Recap: Pitchfork Music Festival 2018
"Be it the old friends I’d run into, amazing fashion I’d see, or new music I’d discover, I quickly began to understand why so many people come back year after year."
Even as a Chicagoland native, upon navigating my way to the festival I encountered some bumps. Mainly due to my ignorance of Chicago’s “L” train system, I missed the fact that there are two Ashland stops. The first, directly on the vertex of Union Park – home to Pitchfork (as well as North Coast Music Festival), and generally just being a popular spot for music and neighborhood camaraderie.
The other, however, is not only about sixty blocks south of my desired destination, but also where I managed to end up – promptly at 12:45pm on Friday, just ready for the gates to open… right? After asking another woman nearby for directions to Lake St. and moreover calling my mom for directions because “the GPS on my phone wasn’t working” I hopped back on the Green Line, this time heading north to Ashland stop #1.
Although I arrived about an hour later than originally planned, I luckily made it just in time to be let into the pit for Melkbelly’s set. With about fifteen other photographers there, I was eager to start the weekend and pleased to be doing so in such a cool, laid back manner. From there I made my way to Julie Byrne – a woman with the voice of a literal angel and the harp to back that up.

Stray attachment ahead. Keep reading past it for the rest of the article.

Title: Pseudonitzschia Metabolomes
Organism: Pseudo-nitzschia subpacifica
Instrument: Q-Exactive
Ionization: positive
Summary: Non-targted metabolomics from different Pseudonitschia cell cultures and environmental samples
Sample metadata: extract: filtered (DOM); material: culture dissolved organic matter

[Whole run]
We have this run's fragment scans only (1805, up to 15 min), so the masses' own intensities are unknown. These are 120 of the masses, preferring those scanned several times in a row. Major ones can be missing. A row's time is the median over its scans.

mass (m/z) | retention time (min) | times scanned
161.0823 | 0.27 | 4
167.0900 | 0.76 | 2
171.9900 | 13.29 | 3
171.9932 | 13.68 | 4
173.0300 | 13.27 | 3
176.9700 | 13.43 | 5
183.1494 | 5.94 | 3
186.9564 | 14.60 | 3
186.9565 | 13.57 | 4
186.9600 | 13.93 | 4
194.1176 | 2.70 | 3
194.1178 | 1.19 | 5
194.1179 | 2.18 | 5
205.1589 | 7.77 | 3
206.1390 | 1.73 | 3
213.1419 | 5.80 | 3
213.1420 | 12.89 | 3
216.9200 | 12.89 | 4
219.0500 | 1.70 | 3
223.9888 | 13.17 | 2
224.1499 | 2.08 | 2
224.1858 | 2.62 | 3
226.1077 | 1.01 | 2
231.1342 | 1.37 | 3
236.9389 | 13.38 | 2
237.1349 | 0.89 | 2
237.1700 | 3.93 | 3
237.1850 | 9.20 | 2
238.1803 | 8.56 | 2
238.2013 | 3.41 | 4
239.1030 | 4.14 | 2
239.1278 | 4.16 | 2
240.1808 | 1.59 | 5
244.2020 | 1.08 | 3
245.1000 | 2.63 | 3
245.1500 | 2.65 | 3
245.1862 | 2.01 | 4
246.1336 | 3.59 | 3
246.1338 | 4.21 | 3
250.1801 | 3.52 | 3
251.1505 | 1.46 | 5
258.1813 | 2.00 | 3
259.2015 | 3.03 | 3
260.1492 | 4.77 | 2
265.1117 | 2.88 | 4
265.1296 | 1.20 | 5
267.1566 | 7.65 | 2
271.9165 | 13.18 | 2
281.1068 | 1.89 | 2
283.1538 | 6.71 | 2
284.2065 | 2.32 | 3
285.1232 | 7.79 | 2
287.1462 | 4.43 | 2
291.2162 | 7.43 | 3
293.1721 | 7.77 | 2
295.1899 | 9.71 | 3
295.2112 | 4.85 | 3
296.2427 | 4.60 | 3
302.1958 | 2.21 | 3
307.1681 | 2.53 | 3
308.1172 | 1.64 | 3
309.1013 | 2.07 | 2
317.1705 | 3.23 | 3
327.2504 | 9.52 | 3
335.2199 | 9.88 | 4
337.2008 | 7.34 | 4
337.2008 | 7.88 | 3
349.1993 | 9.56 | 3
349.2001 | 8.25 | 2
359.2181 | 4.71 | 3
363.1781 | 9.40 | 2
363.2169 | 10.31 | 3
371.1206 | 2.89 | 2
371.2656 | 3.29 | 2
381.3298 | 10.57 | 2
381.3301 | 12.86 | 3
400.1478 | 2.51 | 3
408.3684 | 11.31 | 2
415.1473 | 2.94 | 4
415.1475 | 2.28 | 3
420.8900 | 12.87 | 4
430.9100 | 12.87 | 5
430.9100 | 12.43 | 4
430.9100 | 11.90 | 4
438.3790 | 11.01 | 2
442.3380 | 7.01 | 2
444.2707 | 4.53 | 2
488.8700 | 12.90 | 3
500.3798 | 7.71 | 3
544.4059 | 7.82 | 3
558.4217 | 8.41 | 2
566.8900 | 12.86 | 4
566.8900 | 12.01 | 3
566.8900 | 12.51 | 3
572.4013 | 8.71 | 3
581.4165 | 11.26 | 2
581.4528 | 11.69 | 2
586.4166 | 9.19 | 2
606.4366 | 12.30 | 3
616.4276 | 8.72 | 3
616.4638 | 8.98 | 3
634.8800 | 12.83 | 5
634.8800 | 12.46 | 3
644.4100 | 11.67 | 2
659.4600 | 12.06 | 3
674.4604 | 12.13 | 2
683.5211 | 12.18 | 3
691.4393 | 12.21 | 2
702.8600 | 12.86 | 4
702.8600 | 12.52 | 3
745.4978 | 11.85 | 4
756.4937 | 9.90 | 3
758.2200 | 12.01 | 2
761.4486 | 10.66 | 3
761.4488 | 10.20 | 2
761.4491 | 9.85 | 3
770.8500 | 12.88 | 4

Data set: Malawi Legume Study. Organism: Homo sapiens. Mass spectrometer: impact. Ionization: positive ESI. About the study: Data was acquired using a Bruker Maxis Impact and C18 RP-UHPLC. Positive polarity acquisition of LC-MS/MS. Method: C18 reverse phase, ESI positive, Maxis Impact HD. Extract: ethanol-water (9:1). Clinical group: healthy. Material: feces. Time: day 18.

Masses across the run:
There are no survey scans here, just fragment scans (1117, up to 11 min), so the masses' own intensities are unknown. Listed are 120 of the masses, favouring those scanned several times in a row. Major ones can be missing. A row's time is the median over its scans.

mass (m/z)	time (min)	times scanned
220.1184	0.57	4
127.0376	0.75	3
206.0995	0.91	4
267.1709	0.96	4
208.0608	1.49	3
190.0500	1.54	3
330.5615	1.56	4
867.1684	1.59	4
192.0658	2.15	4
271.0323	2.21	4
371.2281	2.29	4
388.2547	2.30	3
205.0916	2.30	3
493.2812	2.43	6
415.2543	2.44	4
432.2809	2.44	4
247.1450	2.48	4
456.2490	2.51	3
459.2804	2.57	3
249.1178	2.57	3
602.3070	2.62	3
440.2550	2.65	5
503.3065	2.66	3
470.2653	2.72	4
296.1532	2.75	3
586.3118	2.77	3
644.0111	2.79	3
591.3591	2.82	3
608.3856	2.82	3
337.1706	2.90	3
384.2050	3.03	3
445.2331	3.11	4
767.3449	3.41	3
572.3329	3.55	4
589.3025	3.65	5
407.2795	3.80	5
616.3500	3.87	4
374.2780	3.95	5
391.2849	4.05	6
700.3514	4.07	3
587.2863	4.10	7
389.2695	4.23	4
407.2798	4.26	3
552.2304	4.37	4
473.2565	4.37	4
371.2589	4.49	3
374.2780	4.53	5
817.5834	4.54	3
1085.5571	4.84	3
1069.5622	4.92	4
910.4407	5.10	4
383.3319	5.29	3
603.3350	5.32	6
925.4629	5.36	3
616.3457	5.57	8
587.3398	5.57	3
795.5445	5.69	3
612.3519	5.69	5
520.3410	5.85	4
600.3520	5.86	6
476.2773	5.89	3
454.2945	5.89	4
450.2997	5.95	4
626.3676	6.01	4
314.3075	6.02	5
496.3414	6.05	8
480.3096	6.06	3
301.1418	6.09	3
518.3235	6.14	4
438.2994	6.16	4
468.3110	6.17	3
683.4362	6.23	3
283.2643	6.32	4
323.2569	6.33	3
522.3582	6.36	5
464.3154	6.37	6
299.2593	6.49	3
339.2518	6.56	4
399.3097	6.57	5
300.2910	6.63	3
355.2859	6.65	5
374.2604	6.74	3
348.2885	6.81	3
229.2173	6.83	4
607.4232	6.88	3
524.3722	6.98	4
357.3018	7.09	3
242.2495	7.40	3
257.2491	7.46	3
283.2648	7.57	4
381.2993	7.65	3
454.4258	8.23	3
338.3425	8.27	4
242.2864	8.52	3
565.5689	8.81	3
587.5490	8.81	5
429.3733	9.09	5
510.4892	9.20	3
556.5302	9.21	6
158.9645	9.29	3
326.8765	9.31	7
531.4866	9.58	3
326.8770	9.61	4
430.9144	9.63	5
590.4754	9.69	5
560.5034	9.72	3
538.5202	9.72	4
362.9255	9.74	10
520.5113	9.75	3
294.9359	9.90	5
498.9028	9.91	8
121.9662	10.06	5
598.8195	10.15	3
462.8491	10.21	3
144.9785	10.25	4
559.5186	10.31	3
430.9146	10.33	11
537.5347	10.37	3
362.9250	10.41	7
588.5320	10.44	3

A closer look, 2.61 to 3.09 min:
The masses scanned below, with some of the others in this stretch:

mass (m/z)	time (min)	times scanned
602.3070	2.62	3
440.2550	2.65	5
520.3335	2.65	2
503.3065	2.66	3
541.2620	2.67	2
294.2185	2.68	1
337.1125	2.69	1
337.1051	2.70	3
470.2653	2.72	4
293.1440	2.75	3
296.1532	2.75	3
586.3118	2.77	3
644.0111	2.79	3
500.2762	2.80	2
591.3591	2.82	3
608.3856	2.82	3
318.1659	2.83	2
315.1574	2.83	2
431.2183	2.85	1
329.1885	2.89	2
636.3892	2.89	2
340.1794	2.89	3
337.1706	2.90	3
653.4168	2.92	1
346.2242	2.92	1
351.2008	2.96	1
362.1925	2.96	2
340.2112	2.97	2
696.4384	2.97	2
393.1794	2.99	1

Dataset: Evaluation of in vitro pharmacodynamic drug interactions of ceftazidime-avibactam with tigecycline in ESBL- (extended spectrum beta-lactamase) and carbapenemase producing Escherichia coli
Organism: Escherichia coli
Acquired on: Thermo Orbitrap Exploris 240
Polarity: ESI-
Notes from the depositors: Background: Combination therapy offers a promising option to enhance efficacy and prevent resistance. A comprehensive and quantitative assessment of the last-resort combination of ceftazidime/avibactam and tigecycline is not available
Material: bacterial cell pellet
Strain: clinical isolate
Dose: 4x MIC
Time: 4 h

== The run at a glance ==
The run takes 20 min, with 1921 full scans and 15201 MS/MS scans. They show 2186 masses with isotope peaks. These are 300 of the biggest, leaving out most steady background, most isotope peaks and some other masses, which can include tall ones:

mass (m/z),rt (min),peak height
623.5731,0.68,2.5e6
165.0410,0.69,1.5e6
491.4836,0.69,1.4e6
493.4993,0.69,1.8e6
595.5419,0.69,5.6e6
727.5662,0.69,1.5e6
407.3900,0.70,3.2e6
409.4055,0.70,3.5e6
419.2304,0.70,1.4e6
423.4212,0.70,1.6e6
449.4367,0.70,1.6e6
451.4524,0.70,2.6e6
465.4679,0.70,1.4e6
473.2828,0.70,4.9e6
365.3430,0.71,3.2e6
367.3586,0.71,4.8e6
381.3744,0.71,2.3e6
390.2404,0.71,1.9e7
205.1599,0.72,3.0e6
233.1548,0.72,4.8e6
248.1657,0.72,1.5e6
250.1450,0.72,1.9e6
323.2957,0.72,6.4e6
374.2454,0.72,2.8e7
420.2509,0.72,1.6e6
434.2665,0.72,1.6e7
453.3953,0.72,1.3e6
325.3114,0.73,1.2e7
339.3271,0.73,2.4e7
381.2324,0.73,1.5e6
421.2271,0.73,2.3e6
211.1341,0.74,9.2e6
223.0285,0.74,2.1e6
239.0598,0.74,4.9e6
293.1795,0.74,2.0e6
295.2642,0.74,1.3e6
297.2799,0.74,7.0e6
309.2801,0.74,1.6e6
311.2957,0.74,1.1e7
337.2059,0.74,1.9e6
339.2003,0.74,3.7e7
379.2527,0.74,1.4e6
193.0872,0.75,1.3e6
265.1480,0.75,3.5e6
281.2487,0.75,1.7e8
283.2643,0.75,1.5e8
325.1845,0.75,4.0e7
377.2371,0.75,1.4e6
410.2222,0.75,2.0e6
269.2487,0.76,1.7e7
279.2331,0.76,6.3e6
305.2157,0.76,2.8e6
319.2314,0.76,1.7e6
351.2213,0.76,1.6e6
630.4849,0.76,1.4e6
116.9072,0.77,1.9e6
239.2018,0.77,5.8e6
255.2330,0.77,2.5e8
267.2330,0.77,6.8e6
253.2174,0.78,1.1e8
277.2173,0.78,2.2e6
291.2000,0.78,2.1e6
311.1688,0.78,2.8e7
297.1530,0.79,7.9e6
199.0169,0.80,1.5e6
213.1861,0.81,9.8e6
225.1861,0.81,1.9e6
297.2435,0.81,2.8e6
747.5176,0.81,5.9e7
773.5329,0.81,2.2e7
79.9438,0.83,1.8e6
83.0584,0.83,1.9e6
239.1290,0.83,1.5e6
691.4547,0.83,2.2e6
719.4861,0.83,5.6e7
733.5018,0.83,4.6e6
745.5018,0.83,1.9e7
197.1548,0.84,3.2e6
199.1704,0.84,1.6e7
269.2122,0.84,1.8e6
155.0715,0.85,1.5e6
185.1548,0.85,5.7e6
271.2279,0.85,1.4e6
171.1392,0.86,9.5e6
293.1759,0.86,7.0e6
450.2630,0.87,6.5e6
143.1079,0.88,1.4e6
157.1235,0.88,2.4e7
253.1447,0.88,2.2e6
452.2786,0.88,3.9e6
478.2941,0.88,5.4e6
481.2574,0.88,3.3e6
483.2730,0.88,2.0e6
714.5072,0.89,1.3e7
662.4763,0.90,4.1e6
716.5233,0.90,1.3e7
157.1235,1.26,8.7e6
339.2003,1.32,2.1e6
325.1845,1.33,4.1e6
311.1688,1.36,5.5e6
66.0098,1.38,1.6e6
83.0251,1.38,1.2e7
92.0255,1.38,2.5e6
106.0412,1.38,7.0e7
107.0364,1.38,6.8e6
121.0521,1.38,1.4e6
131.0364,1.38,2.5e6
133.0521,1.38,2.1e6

Julie Byrne performs at Homecoming Festival. Photo: Sophia R. Okin
Here, I started talking to the other photographers – many of whom already knew each other from working the scene. Some came with local magazines or big-name newspapers, others ran their own podcasts or worked freelance, mostly there for the music and overall experience.
Open Mike Eagle performs at Homecoming Festival. Photo: Sophia R. Okin
At Open Mike Eagle’s set, I ran into friends – scheduling to take the Metra together the following day, partially so I wouldn’t get lost again, but mostly so I could see “The Dogs” (more on this later). A Chicago local, and obvious favorite, Open Mike Eagle’s comfort with the crowd was like none I’d seen before – from joking about putting up flyers around his neighborhood, to trying out new material, and finally bringing on fellow Chicagoan, Serengeti, performing together at the tail-end of the set. Open Mike’s set was where the weekend really started, as worries of the previous work week faded away, he made us hungry for what was to come.
The combination of local and a bit more popular artists on day 1 gave me an immense amount of excitement for the rest of the weekend – be it the old friends I’d run into, amazing fashion I’d see, or new music I’d discover, I quickly began to understand why so many people come back year after year.
Not only was I on time today, I got to see The Dogs. As our gaggle of young adults traveled from the Metra stop to Union Park, a sort of electricity was in the air when approaching The Dogs. Two German shepherds guarding a compound on the twenty-minute walk, these boys weren’t as rough as I’d built them up to be in my head, but still no one you wanted to mess with.